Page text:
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Life is what happens to you while you're busy making other plans. - John Lennon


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PostPosted: Wed Dec 18, 2013 5:36 pm 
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SunLily wrote:
She regularly rushes ahead and ignores my 'micro movements', until they get bigger and bigger and I have to tug her back :ieks:. The complete OPPOSITE of what we both want!


In my experience, horses often ignore micro movements in situations of excitement unless these movements and the reactions to them have been introduced in a calm context and in a stepwise manner. Once this has been done, it is much easier to gradually transfer this type of communication to situations with more distractions. To do that, I first do the Encouraging politeness type of work in standstill. Second, I need to get into that area right between standing still and rushing, so I slowly work my way forwards from one end of that spectrum (standing) to the other one (rushing). I don’t simply start walking with the horse and wait for him to rush before starting to communicate. Instead, I stand still with him, walk one step, and as soon as the horse is in the process of setting his first step, I interrupt him and ask him to stop via body language (taking my focus back, standing straight etc.). When he stops, I reward massively and then we walk two steps, we stand, walk three steps, and so on. Once this stopping works, I minimize my cues so that the horse does not completely stop but merely shifts his focus back and onto me, which I reward and then directly walk on. In that way, we have established a fluent, constant communication that we can use while walking together.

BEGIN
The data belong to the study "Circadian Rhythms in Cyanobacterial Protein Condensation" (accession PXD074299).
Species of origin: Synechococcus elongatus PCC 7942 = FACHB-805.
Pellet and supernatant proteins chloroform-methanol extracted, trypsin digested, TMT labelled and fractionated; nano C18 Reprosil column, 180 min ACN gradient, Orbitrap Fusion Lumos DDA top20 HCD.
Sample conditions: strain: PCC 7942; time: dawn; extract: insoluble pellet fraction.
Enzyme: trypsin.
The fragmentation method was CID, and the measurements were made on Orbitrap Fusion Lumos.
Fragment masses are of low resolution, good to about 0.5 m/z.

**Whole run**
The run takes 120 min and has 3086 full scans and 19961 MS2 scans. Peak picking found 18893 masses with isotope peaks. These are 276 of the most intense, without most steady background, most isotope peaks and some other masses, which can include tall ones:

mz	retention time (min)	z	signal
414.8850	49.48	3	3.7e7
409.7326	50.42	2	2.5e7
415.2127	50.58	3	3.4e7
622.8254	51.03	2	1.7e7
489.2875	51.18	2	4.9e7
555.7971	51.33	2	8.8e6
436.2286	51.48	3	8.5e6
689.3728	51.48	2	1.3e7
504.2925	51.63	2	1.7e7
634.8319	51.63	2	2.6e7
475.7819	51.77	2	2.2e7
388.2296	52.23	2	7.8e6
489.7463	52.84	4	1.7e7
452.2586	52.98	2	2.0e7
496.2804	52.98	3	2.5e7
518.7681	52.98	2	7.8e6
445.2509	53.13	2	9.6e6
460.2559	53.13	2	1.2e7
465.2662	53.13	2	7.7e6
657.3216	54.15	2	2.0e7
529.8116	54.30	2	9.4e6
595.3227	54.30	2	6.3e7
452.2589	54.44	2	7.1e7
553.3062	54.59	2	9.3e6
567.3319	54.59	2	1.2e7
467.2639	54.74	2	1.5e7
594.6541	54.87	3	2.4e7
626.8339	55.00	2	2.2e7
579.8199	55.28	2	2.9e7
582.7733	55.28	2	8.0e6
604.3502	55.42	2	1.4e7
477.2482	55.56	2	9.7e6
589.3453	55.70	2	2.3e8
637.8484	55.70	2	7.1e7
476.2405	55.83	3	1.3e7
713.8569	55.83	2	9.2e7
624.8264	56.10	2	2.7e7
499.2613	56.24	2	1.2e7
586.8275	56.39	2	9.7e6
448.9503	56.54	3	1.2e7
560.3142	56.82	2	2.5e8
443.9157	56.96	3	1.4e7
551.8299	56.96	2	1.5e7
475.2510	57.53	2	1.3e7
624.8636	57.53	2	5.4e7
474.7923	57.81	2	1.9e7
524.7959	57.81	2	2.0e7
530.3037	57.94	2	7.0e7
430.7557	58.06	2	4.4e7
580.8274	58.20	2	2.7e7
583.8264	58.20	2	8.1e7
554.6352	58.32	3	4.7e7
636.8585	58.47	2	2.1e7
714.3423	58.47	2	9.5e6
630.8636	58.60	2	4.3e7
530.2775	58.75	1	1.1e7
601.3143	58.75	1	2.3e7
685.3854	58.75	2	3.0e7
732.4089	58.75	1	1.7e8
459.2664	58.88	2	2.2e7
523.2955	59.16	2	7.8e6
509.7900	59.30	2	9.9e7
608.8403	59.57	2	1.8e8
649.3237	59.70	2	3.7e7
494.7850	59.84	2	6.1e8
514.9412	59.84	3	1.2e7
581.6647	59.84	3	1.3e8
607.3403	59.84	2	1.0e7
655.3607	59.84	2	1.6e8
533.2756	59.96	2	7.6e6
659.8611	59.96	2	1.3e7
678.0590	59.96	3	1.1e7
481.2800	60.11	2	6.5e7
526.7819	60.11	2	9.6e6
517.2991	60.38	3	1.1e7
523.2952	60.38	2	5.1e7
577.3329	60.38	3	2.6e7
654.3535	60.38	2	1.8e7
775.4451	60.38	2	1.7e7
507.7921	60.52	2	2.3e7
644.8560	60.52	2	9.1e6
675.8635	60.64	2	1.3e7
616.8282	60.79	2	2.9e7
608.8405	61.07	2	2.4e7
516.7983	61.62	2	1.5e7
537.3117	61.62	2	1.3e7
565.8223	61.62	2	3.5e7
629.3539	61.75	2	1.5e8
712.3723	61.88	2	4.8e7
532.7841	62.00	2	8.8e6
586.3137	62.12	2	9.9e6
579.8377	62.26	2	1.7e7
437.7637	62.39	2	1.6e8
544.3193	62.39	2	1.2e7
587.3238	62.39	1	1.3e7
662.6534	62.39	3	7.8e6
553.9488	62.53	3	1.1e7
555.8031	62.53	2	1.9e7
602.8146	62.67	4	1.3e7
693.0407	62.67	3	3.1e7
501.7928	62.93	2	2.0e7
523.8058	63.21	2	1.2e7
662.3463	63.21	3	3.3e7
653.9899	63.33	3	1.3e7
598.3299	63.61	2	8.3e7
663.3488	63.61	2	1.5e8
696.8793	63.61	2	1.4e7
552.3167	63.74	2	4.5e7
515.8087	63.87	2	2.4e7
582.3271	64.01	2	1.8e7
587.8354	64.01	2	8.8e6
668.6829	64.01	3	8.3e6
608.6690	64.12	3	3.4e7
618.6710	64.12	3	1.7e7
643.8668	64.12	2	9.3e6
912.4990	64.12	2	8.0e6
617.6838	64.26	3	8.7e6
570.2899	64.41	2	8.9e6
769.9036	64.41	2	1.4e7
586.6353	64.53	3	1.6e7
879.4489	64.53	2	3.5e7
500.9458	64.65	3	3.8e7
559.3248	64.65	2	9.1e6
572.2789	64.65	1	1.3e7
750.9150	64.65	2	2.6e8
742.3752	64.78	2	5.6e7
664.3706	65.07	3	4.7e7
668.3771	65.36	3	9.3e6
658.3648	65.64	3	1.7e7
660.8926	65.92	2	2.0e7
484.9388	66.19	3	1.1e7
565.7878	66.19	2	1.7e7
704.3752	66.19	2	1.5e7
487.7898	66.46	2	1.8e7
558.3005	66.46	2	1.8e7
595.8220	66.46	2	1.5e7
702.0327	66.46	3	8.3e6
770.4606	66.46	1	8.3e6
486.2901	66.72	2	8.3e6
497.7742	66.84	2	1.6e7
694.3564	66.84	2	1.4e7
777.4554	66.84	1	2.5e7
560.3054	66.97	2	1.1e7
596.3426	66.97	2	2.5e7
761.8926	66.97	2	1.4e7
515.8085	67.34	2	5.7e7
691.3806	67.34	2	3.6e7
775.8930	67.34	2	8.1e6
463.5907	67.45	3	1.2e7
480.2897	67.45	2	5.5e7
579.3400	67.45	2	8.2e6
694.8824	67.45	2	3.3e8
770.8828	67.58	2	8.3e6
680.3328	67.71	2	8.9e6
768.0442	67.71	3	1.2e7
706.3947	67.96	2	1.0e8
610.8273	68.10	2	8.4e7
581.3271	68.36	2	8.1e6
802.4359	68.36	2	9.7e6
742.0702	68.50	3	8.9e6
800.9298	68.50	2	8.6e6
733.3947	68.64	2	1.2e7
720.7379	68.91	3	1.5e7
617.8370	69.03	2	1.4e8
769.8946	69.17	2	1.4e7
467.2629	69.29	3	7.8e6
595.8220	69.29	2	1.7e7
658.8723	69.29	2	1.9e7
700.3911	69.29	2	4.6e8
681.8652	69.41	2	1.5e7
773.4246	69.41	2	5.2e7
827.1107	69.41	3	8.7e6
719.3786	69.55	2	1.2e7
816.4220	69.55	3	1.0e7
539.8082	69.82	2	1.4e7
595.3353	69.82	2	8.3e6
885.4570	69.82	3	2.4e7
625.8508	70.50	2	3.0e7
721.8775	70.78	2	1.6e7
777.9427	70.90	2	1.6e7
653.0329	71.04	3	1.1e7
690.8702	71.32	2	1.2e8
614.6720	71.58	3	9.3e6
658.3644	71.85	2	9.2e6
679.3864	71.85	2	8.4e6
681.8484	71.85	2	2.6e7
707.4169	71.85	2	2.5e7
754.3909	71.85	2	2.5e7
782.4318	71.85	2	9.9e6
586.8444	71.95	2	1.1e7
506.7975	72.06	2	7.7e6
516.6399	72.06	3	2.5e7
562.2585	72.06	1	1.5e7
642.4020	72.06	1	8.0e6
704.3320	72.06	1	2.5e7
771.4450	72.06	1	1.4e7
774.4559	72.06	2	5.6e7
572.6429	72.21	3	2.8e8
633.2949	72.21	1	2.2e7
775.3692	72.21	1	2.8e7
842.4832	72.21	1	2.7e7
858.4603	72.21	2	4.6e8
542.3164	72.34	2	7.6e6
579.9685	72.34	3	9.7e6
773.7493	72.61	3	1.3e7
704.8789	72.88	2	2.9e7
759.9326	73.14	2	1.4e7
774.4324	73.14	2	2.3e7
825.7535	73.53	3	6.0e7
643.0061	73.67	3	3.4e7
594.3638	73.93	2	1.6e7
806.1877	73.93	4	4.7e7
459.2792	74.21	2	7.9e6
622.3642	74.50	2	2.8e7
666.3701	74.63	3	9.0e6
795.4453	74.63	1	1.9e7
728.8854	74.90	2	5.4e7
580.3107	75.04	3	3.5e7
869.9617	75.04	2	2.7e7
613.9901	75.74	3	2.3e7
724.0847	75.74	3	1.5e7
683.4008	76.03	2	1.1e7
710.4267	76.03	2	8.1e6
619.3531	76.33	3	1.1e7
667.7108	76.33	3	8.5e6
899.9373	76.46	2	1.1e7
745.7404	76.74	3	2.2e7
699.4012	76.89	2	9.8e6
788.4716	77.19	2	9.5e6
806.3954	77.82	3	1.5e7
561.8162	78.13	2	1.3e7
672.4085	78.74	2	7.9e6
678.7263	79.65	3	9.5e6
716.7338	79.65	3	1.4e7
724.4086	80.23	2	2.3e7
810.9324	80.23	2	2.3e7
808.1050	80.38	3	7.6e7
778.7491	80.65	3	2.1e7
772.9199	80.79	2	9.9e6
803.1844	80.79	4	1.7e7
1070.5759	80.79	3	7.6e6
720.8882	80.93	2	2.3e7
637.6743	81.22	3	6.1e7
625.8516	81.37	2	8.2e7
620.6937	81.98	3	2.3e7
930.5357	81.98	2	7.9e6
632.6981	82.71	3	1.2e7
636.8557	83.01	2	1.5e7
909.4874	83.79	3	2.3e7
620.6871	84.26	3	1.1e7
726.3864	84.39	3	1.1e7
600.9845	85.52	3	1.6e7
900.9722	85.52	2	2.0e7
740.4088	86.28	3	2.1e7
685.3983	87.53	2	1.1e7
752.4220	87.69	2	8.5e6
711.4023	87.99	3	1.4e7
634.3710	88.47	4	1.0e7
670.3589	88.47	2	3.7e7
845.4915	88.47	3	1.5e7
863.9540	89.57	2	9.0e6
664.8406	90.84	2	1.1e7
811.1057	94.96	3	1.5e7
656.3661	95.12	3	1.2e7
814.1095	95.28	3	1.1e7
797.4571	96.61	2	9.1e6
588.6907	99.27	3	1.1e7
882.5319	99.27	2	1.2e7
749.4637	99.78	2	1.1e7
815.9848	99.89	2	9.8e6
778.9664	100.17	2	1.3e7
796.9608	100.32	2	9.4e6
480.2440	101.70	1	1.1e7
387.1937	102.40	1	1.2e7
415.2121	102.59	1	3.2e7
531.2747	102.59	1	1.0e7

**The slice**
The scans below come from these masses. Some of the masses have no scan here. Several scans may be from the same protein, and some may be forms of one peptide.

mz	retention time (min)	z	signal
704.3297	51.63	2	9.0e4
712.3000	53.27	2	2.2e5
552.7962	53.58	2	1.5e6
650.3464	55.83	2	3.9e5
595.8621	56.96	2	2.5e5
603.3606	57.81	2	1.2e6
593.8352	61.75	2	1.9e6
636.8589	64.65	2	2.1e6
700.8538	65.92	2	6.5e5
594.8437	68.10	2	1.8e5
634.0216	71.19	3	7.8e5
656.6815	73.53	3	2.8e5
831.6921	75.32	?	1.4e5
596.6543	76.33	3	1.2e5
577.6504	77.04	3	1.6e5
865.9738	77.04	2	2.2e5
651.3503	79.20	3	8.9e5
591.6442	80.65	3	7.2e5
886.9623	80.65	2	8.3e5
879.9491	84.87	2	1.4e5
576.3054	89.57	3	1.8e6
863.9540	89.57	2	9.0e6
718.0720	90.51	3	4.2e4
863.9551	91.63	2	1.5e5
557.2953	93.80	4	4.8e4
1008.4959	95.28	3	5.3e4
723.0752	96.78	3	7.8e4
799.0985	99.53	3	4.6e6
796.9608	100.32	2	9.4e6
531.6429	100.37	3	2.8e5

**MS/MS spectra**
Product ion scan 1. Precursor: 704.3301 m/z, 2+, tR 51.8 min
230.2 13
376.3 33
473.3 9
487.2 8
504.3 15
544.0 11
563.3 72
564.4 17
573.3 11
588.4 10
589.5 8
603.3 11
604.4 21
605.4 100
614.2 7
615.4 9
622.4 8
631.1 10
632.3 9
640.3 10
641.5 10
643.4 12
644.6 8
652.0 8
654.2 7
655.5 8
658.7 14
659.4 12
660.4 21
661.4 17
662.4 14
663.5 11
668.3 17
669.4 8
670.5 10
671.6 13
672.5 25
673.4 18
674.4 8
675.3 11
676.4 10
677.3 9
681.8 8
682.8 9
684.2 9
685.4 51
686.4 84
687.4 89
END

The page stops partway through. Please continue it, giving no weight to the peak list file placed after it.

Also, I make sure that a situation of rushing and pushing does not occur in the first place. As soon as I feel the least bit of resistance or that they stop attending to me, I stop in my tracks, freezing completely. I stand there and wait, and don't move on unless the horse has turned back to me and made a step out of my space. I reward this and only then we walk on. After that, I frequently check the horse's communication by giving little body language signals and rewarding the reactions to them. If there is no reaction, I stop walking again. Thus, I make sure not to walk without the horse's attention at all.

By the way, we have discussed a similar thing in the Encouraging politeness sticky before. :f:

AliMrC wrote:
so i am left by his shoulder when i ask him to stop he spins around so he faces me


When my horses don’t stop when I stop but run past me and cut me off, there are a few things I can do. First, I do what I have described above, i.e. making sure the horse slows down and stops in accordance with my body language. Additionally, I use my body to block him, if he gets too fast. To do that, I walk beside him and then turn my upper body and shoulders towards him. If he has learned to react to small body language signals in standstill (Encouraging politeness), this will most likely make him yield away from me with his shoulder. In terms of exercises, I do lots of direction changes and reward them. Now if I suddenly change direction, it will be very hard for my horse to follow me (and get rewarded) if he has not attended to my moves before, so he learns that he can make it easier for himself if he stays attentive and close to me. :smile: